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Given that $|a|<1$, then which of those inverse-Z-transform equations are we to use?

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I am leaning towards the first because (as I understand it), $z$ is merely a complex number that is evaluated on the unit circle, and thus $|z|$ must always equal 1? I guess my question is, when is $|z|=1$? Always?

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Which one you choose is quite arbitrary: it depends on which region of convergence (ROC) you choose.

As Example 2 and Example 3 of that wikipedia page shows, if you want the signal to be causal, then choose the first one. If you want the signal to be anti-causal, choose the second.

Another way to think about it is what happens when $|z| = 1$. On the unit circle is where the Fourier transform of the signal is defined. If you want that to be finite, then you need to choose the inverse that includes the unit circle.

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  • $\begingroup$ Thanks Peter. Hmm... well I arrived at $\frac{1}{1-az^{-1}}$ because that is the z-transform, $H(z)$ of a filter that can generate $x[n] = ax[n-1] + w[n]$, given that is is fed by $w[n]$, where $w[n]$ is an standard gaussian r.v. So when I came to take the inverse, I did not know which one to pick. I suppose for this case, the causal one then... $\endgroup$ Commented Sep 5, 2013 at 1:29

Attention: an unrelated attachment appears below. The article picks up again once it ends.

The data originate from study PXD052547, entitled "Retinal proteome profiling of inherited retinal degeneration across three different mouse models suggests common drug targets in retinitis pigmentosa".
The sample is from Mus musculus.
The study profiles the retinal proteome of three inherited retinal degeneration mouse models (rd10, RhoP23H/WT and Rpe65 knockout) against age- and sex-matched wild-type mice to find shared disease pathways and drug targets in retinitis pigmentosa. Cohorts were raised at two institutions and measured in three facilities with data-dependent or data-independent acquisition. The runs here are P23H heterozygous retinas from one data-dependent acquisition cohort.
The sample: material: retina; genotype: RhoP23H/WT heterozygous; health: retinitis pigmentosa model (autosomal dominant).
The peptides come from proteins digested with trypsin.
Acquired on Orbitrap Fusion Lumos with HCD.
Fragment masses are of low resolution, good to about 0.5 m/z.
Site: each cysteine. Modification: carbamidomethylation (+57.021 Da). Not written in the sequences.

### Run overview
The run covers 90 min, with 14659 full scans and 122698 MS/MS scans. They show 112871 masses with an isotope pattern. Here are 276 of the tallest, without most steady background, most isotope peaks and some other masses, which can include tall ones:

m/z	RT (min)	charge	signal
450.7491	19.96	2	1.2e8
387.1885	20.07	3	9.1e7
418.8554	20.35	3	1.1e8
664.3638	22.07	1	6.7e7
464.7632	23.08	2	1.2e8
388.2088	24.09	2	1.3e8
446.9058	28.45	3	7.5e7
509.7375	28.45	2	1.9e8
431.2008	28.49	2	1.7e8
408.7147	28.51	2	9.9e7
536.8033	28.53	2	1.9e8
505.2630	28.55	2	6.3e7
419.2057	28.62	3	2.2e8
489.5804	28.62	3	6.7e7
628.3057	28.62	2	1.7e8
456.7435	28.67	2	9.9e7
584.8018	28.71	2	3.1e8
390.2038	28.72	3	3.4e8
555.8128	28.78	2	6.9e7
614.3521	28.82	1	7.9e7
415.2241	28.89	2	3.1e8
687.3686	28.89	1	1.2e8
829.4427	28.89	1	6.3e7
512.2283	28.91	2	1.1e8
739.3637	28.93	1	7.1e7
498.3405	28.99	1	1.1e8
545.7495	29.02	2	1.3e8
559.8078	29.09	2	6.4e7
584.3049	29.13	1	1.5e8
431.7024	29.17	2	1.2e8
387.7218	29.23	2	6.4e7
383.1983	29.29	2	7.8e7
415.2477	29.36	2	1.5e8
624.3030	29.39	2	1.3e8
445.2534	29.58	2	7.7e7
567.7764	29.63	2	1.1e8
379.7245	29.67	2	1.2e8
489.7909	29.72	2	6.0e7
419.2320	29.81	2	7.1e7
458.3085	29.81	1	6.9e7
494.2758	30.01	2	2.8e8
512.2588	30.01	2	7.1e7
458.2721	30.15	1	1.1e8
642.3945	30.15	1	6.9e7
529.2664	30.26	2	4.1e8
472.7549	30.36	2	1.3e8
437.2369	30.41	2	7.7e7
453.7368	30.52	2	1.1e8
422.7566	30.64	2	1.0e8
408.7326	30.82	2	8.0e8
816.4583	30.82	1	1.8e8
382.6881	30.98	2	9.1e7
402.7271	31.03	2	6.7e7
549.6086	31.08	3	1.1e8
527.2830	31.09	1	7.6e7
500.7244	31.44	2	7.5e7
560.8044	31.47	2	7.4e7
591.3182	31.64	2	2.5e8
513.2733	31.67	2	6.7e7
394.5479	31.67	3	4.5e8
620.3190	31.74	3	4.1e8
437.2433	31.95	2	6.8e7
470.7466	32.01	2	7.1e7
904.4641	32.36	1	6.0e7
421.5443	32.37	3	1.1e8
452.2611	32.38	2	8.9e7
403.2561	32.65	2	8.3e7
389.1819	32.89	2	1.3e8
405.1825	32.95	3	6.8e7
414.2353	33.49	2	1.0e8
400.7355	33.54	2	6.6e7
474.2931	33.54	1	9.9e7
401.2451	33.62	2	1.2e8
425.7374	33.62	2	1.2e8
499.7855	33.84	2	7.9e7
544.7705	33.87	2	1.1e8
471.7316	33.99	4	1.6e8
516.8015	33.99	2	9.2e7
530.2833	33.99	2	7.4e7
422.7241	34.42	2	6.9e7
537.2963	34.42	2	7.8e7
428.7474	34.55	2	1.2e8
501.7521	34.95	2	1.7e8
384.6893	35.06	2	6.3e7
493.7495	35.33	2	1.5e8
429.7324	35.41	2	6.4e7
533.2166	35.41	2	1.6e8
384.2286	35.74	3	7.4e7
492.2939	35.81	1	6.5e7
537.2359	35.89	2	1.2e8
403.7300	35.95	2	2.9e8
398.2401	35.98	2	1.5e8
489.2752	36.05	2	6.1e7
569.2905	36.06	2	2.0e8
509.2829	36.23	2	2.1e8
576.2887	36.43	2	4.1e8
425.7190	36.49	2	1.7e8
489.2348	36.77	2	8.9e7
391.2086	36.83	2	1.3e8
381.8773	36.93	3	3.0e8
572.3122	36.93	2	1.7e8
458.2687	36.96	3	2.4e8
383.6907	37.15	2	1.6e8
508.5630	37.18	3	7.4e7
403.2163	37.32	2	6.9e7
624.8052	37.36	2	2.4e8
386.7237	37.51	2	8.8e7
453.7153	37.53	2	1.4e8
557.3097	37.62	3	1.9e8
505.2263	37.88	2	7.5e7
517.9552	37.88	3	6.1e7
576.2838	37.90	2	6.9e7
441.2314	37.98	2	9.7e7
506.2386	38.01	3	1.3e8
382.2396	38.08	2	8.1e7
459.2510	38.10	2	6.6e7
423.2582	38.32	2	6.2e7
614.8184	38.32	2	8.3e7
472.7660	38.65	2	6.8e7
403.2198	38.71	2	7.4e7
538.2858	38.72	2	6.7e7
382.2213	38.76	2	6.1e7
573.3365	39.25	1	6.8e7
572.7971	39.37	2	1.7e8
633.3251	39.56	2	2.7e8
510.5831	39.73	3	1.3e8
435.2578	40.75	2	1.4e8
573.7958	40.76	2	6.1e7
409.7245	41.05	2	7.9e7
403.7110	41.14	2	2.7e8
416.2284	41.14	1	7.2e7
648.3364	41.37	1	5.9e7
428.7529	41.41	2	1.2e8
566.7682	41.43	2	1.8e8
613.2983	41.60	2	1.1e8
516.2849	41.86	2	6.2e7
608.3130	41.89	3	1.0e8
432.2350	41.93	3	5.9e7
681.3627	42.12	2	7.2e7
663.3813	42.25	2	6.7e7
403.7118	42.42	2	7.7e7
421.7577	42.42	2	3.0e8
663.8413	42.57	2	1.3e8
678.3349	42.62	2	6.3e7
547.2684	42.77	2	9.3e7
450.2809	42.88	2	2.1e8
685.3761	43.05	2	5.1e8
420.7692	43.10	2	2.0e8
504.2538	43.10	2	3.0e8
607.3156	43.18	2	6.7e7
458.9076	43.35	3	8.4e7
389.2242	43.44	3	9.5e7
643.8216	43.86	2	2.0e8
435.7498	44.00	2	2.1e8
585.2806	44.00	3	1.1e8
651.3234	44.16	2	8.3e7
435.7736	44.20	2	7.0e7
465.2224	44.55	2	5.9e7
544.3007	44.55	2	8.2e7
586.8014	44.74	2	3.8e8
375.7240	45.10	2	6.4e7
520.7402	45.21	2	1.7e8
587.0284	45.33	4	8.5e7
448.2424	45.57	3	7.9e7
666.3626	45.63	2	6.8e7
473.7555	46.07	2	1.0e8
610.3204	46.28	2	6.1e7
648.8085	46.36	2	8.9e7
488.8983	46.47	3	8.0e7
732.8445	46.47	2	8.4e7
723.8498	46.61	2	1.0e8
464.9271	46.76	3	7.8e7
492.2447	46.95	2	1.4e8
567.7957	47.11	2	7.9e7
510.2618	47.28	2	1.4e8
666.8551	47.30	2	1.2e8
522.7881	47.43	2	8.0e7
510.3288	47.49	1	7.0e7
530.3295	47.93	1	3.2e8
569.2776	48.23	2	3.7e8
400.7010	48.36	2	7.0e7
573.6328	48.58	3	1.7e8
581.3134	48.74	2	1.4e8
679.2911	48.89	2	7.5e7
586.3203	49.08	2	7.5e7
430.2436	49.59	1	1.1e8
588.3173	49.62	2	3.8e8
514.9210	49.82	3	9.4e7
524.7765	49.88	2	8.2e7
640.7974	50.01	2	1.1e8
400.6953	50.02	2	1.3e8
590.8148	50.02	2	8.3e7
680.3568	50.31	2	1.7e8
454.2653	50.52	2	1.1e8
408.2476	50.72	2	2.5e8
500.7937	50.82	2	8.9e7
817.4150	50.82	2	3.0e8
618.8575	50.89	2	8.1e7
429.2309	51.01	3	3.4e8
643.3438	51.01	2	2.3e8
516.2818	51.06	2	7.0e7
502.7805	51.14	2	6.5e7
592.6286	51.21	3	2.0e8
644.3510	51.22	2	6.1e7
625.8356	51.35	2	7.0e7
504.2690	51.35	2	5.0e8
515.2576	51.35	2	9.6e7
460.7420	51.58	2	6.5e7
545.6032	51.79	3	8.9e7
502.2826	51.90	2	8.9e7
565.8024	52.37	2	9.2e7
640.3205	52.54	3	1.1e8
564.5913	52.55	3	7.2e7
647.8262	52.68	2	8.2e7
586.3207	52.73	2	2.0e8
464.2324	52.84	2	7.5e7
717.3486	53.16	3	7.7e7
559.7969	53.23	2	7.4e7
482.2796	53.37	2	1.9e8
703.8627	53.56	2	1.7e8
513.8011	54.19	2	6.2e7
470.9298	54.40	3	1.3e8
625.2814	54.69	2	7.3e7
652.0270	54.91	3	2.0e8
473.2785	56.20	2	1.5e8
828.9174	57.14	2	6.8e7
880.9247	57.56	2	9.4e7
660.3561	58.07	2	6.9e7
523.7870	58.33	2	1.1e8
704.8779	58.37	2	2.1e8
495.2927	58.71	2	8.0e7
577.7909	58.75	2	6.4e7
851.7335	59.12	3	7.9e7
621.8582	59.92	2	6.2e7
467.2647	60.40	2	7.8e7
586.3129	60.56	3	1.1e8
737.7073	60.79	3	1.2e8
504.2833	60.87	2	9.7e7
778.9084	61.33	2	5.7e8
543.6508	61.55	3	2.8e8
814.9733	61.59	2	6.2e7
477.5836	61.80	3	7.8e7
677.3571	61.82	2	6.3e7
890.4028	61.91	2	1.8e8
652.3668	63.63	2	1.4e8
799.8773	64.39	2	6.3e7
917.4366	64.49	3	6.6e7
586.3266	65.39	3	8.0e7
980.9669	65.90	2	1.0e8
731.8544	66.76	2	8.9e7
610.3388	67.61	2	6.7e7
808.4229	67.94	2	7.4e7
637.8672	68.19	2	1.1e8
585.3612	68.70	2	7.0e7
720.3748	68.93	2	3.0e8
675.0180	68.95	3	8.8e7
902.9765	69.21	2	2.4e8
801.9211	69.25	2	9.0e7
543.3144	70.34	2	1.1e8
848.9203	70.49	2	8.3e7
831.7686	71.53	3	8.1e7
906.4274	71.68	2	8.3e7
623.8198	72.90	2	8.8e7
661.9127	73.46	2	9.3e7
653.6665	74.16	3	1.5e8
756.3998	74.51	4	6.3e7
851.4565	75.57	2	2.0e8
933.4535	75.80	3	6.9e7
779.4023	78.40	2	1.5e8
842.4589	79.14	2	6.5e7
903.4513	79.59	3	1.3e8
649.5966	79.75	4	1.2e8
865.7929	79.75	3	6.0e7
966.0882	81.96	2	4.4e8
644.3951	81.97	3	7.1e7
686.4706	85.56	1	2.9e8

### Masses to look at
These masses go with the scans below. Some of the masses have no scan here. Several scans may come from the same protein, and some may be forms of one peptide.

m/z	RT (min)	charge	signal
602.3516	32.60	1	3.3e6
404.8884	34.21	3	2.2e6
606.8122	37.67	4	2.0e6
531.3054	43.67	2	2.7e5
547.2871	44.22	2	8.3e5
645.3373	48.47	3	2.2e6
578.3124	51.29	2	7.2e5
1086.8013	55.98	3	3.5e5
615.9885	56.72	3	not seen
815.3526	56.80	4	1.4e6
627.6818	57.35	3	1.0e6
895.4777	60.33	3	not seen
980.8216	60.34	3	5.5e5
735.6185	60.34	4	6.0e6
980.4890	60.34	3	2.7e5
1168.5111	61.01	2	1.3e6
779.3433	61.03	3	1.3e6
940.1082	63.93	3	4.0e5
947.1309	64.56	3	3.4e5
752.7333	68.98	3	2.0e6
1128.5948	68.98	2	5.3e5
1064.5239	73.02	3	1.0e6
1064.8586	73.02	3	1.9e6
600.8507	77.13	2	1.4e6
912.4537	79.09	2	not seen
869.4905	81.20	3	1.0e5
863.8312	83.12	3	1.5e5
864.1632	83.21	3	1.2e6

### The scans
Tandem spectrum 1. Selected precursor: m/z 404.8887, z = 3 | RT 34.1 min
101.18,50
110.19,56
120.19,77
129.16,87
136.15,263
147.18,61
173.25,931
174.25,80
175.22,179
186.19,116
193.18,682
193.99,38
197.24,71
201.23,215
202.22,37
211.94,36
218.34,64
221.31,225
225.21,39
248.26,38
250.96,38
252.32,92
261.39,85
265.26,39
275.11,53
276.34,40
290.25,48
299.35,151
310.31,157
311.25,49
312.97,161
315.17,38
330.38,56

• $\begingroup$ I would say you usually want the causal one. In your case, as $|a| < 1$, the unit circle is only included in the ROC by the causal one. $\endgroup$
    – Peter K.
    Commented Sep 5, 2013 at 12:15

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